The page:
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Edited by Adeline Patard, Rea Peltola and Emmanuelle Roussel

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Jaroslava Obrtelova

Abstract

The Wakhi verb system has until now been described as mainly tense-based with aspectual morphemes attached to the tense-based stems (past, non-past, and perfect stems). However, the analysis of narratives has raised some questions about the functions of the verb forms. The traditional linear tense-based approach does not seem to answer these questions.

This paper addresses issues in the existing classification and presents a re-analysis of the Wakhi verb tense-aspect system with regard to the complexity of the language used in various contexts, including larger discourse units. A new model of the Wakhi verb system is presented, which shows the classification of the verb forms and the interaction between them to be determined by their relation to the deictic center rather than by their location on the time axis.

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Edited by Adeline Patard, Rea Peltola and Emmanuelle Roussel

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Edited by Adeline Patard, Rea Peltola and Emmanuelle Roussel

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Denis Apothéloz

Résumé

Cet article part du constat selon lequel le passé surcomposé français, dans l’ immense majorité de ses emplois, peut recevoir deux types d’ interprétations : un type qualifié ici de résultatif, permettant d’ exprimer un état résultant localisé dans le passé ; et un type qualifié d’existentiel, exprimant la valeur de parfait d’ expérience (au sens de Zandvoort 1932). L’ auteur montre, en analysant de nombreux exemples, que ces deux types d’ interprétations se retrouvent dans tous les temps surcomposés du français, y compris les participes, et que cette opposition est donc un élément clé du système des temps composés (parfaits) de cette langue. L’ article présente également diverses observations et hypothèses concernant les fonctions et les contextes d’ utilisation des formes surcomposées.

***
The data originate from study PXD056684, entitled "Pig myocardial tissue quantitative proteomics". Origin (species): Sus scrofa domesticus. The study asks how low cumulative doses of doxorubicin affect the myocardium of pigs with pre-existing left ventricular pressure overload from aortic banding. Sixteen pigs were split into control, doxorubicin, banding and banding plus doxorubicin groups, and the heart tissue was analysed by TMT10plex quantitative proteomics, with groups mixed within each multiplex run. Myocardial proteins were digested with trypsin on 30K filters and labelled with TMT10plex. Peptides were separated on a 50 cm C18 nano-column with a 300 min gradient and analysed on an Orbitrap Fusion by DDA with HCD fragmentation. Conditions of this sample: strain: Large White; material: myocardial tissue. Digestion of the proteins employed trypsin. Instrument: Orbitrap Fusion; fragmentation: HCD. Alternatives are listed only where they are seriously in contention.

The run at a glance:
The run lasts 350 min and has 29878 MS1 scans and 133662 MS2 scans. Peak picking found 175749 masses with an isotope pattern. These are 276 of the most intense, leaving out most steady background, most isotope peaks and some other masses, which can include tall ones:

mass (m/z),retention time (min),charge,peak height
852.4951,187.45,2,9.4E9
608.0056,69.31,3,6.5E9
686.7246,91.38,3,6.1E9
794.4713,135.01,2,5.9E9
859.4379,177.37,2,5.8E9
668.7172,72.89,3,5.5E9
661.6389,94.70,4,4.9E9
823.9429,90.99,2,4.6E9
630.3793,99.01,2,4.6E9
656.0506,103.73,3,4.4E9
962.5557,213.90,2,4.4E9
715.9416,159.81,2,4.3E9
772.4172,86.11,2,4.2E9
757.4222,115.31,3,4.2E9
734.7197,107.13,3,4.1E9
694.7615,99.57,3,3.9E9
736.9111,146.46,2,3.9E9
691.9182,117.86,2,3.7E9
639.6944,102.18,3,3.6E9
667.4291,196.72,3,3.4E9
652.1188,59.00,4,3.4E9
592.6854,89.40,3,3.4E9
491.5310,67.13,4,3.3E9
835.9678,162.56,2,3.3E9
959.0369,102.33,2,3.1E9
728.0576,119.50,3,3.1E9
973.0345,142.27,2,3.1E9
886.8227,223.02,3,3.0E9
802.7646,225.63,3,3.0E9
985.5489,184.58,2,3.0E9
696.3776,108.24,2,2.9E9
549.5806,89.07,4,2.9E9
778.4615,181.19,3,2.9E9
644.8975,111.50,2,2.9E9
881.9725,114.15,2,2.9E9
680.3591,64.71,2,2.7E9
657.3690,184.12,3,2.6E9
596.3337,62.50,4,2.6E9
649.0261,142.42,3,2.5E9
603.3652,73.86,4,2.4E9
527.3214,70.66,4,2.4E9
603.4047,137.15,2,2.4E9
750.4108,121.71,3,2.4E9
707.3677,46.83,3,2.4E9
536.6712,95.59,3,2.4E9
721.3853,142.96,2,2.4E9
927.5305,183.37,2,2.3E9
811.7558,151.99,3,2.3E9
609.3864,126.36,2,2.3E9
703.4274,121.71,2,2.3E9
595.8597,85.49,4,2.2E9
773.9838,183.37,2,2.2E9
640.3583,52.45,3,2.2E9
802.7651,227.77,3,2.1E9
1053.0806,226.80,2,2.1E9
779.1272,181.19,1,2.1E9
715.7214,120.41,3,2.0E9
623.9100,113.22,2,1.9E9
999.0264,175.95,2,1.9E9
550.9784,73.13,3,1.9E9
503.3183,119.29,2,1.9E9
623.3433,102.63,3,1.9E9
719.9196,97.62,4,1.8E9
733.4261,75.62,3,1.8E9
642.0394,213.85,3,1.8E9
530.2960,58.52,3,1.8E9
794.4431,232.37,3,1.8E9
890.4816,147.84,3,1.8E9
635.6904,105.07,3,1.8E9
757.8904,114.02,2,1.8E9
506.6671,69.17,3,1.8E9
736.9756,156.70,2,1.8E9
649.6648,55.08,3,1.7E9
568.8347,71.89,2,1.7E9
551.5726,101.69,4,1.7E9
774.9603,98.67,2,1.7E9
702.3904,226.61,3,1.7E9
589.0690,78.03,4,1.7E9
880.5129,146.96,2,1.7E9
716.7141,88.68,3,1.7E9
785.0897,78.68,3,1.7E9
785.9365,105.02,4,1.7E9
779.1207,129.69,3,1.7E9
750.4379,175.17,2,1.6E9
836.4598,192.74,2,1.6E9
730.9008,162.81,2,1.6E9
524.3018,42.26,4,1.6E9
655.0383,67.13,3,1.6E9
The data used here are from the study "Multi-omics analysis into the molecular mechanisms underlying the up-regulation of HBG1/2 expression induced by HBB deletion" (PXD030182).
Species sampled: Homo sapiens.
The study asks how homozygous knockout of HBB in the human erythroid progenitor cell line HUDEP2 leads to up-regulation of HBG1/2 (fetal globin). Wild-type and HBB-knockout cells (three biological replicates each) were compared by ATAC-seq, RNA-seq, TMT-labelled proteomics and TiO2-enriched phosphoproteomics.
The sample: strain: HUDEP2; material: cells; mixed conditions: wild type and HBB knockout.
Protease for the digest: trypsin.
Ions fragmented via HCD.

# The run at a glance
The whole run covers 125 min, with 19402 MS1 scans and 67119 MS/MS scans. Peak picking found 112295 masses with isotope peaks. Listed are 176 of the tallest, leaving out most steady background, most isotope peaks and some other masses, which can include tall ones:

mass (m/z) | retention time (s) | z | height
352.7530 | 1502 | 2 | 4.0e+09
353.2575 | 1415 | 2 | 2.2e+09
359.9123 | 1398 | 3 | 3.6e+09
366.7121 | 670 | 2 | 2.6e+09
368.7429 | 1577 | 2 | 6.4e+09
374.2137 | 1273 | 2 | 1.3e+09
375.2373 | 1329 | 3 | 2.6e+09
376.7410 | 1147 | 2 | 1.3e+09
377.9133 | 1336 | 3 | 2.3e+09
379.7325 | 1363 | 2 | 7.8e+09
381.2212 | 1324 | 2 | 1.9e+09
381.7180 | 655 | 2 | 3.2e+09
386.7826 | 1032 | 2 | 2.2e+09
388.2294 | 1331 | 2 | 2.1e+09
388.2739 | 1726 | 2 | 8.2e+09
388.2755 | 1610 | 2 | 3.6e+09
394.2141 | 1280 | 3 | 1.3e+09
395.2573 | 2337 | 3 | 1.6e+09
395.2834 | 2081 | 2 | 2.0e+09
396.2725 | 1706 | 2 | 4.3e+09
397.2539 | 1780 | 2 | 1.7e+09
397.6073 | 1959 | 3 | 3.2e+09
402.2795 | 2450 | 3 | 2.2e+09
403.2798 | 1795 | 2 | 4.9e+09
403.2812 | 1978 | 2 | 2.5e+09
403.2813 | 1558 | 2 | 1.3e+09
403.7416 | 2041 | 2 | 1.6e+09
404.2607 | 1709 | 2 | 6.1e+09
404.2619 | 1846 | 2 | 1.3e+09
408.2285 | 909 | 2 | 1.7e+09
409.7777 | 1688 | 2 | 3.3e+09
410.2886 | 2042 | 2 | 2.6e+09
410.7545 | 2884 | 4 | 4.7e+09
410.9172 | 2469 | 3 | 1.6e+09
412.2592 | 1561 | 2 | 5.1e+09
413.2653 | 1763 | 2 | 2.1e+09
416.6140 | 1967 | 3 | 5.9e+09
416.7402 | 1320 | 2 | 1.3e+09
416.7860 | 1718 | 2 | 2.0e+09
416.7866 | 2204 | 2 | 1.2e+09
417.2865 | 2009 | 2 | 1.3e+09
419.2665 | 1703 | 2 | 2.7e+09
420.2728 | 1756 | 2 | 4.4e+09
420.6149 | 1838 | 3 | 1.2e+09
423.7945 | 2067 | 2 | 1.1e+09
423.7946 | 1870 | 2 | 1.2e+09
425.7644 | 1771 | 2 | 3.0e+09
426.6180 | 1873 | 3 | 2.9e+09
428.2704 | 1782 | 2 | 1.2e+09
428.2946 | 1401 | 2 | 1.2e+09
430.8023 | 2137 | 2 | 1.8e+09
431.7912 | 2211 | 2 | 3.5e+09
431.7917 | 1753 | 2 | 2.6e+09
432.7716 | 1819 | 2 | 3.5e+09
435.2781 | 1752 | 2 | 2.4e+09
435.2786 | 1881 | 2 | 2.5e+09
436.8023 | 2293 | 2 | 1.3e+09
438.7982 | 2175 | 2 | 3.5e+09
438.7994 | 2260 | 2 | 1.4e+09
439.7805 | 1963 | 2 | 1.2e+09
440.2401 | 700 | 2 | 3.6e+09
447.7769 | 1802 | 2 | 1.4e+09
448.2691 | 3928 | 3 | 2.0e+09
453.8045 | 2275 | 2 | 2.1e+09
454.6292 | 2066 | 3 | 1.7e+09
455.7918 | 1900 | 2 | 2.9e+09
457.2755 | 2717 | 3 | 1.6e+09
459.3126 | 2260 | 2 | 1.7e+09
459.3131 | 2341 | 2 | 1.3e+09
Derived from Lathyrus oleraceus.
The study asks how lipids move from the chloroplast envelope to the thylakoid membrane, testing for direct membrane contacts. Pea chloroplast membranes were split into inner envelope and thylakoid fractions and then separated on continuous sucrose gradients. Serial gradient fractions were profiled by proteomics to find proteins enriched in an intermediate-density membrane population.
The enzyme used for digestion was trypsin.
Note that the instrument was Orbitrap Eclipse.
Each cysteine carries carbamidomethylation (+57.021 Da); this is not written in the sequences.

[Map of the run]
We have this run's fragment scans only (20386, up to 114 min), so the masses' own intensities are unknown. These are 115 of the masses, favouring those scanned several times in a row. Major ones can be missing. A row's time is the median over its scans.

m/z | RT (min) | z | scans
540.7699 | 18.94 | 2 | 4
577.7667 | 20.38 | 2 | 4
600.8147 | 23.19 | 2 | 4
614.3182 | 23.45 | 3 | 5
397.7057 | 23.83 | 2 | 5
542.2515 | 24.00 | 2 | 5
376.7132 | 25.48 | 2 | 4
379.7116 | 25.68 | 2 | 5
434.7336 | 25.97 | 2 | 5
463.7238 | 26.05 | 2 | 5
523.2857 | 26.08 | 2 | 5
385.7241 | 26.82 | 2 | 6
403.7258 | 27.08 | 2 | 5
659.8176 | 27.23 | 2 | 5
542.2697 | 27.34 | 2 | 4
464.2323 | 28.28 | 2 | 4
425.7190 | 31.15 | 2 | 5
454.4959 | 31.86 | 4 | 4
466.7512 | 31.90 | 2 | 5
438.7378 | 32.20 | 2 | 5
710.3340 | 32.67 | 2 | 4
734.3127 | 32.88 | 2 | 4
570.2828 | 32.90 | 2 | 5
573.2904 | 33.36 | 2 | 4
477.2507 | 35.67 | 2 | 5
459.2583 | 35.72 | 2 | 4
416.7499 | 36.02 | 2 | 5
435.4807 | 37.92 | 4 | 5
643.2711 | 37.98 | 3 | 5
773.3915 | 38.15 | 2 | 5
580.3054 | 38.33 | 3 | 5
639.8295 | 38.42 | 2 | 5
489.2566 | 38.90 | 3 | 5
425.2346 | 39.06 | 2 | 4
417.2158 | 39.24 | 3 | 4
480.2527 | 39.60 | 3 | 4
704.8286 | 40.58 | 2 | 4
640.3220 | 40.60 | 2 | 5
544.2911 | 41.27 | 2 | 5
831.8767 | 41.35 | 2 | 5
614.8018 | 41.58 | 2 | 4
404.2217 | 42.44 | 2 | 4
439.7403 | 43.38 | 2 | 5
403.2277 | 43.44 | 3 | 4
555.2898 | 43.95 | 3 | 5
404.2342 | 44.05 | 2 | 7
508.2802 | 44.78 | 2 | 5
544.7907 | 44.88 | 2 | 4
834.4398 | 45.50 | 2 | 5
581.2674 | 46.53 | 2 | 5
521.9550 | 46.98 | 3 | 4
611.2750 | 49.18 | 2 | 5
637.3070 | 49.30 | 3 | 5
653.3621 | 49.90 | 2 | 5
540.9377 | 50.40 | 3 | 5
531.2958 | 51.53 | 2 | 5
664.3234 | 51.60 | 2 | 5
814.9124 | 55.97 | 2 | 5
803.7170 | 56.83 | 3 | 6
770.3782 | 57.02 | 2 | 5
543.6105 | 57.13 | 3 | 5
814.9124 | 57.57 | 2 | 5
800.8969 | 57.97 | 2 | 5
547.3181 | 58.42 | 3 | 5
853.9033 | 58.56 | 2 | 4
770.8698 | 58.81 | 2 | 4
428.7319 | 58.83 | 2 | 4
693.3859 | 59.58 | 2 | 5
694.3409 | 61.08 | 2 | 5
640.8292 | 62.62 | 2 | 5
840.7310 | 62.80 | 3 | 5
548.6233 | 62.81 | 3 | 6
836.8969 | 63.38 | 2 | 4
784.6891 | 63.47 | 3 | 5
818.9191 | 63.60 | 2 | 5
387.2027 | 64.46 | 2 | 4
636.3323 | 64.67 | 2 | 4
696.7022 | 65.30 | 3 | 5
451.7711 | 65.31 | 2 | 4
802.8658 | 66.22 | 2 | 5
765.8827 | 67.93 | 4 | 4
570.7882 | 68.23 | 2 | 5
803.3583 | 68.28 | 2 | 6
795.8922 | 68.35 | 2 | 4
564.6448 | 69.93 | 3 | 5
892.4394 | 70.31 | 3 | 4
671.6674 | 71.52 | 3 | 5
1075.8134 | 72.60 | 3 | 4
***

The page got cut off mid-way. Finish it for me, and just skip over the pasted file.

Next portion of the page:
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Edited by Adeline Patard, Rea Peltola and Emmanuelle Roussel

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Jens Fleischhauer and Ekaterina Gabrovska

Abstract

The paper investigates the role of grammatical aspect in the aspectual composition of strictly incremental theme verbs (eat and drink). It is asserted by different authors that in the Slavic languages, telicity is dependent on grammatical aspect. Only perfective incremental theme verbs, they claim, result in a telic predication. Thus, investigating aspectual composition allows us to determine whether and how grammatical aspect (perfectivity) and lexical aspect (telicity) are interrelated.

This paper examines aspectual composition in the two Slavic languages Polish and Bulgarian. The basic argumentation is that perfective aspect is neither sufficient nor necessary to achieve a telic incremental theme predication. Instead, an incremental theme predication arises under the following conditions: (i) a verbal prefix induces a lower bound on the change expressed by the verb, and (ii) the verb denotes individuated events.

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Galia Hatav

Abstract

Along with the other chapters in this volume, this chapter aims to contribute to the understanding of the semantics of grammatical aspect. In particular, it deals with the notion of perfectivity, which is considered to be the most typical category of grammatical aspect and has been given much attention in studies dealing with temporality in language.

There have been two main influential approaches dealing with the notion of perfectivity, namely, the completeness and temporal approaches. Comrie’s (1976) analysis, developed further by the part/whole theories, defines perfective and imperfective clauses as denoting complete and incomplete situations, respectively. Klein’s (1992; 1994) analysis defines the notion in purely temporal terms, stipulating that perfective clauses denote situations whose event-time is included in their reference-time while imperfective clauses denote situations whose event-time includes their reference-time. It seems to me that both approaches are compatible, as each concentrates on one of the (im)perfective properties. However, I argue that those properties are only part of the picture. Connecting the dots between several studies on aspect in general and the Russian and Biblical Hebrew aspect systems in particular, I conclude that the perfective is also a reference-time builder, as opposed to the imperfective, whose clauses must borrow their reference-time from the (extra) linguistic context.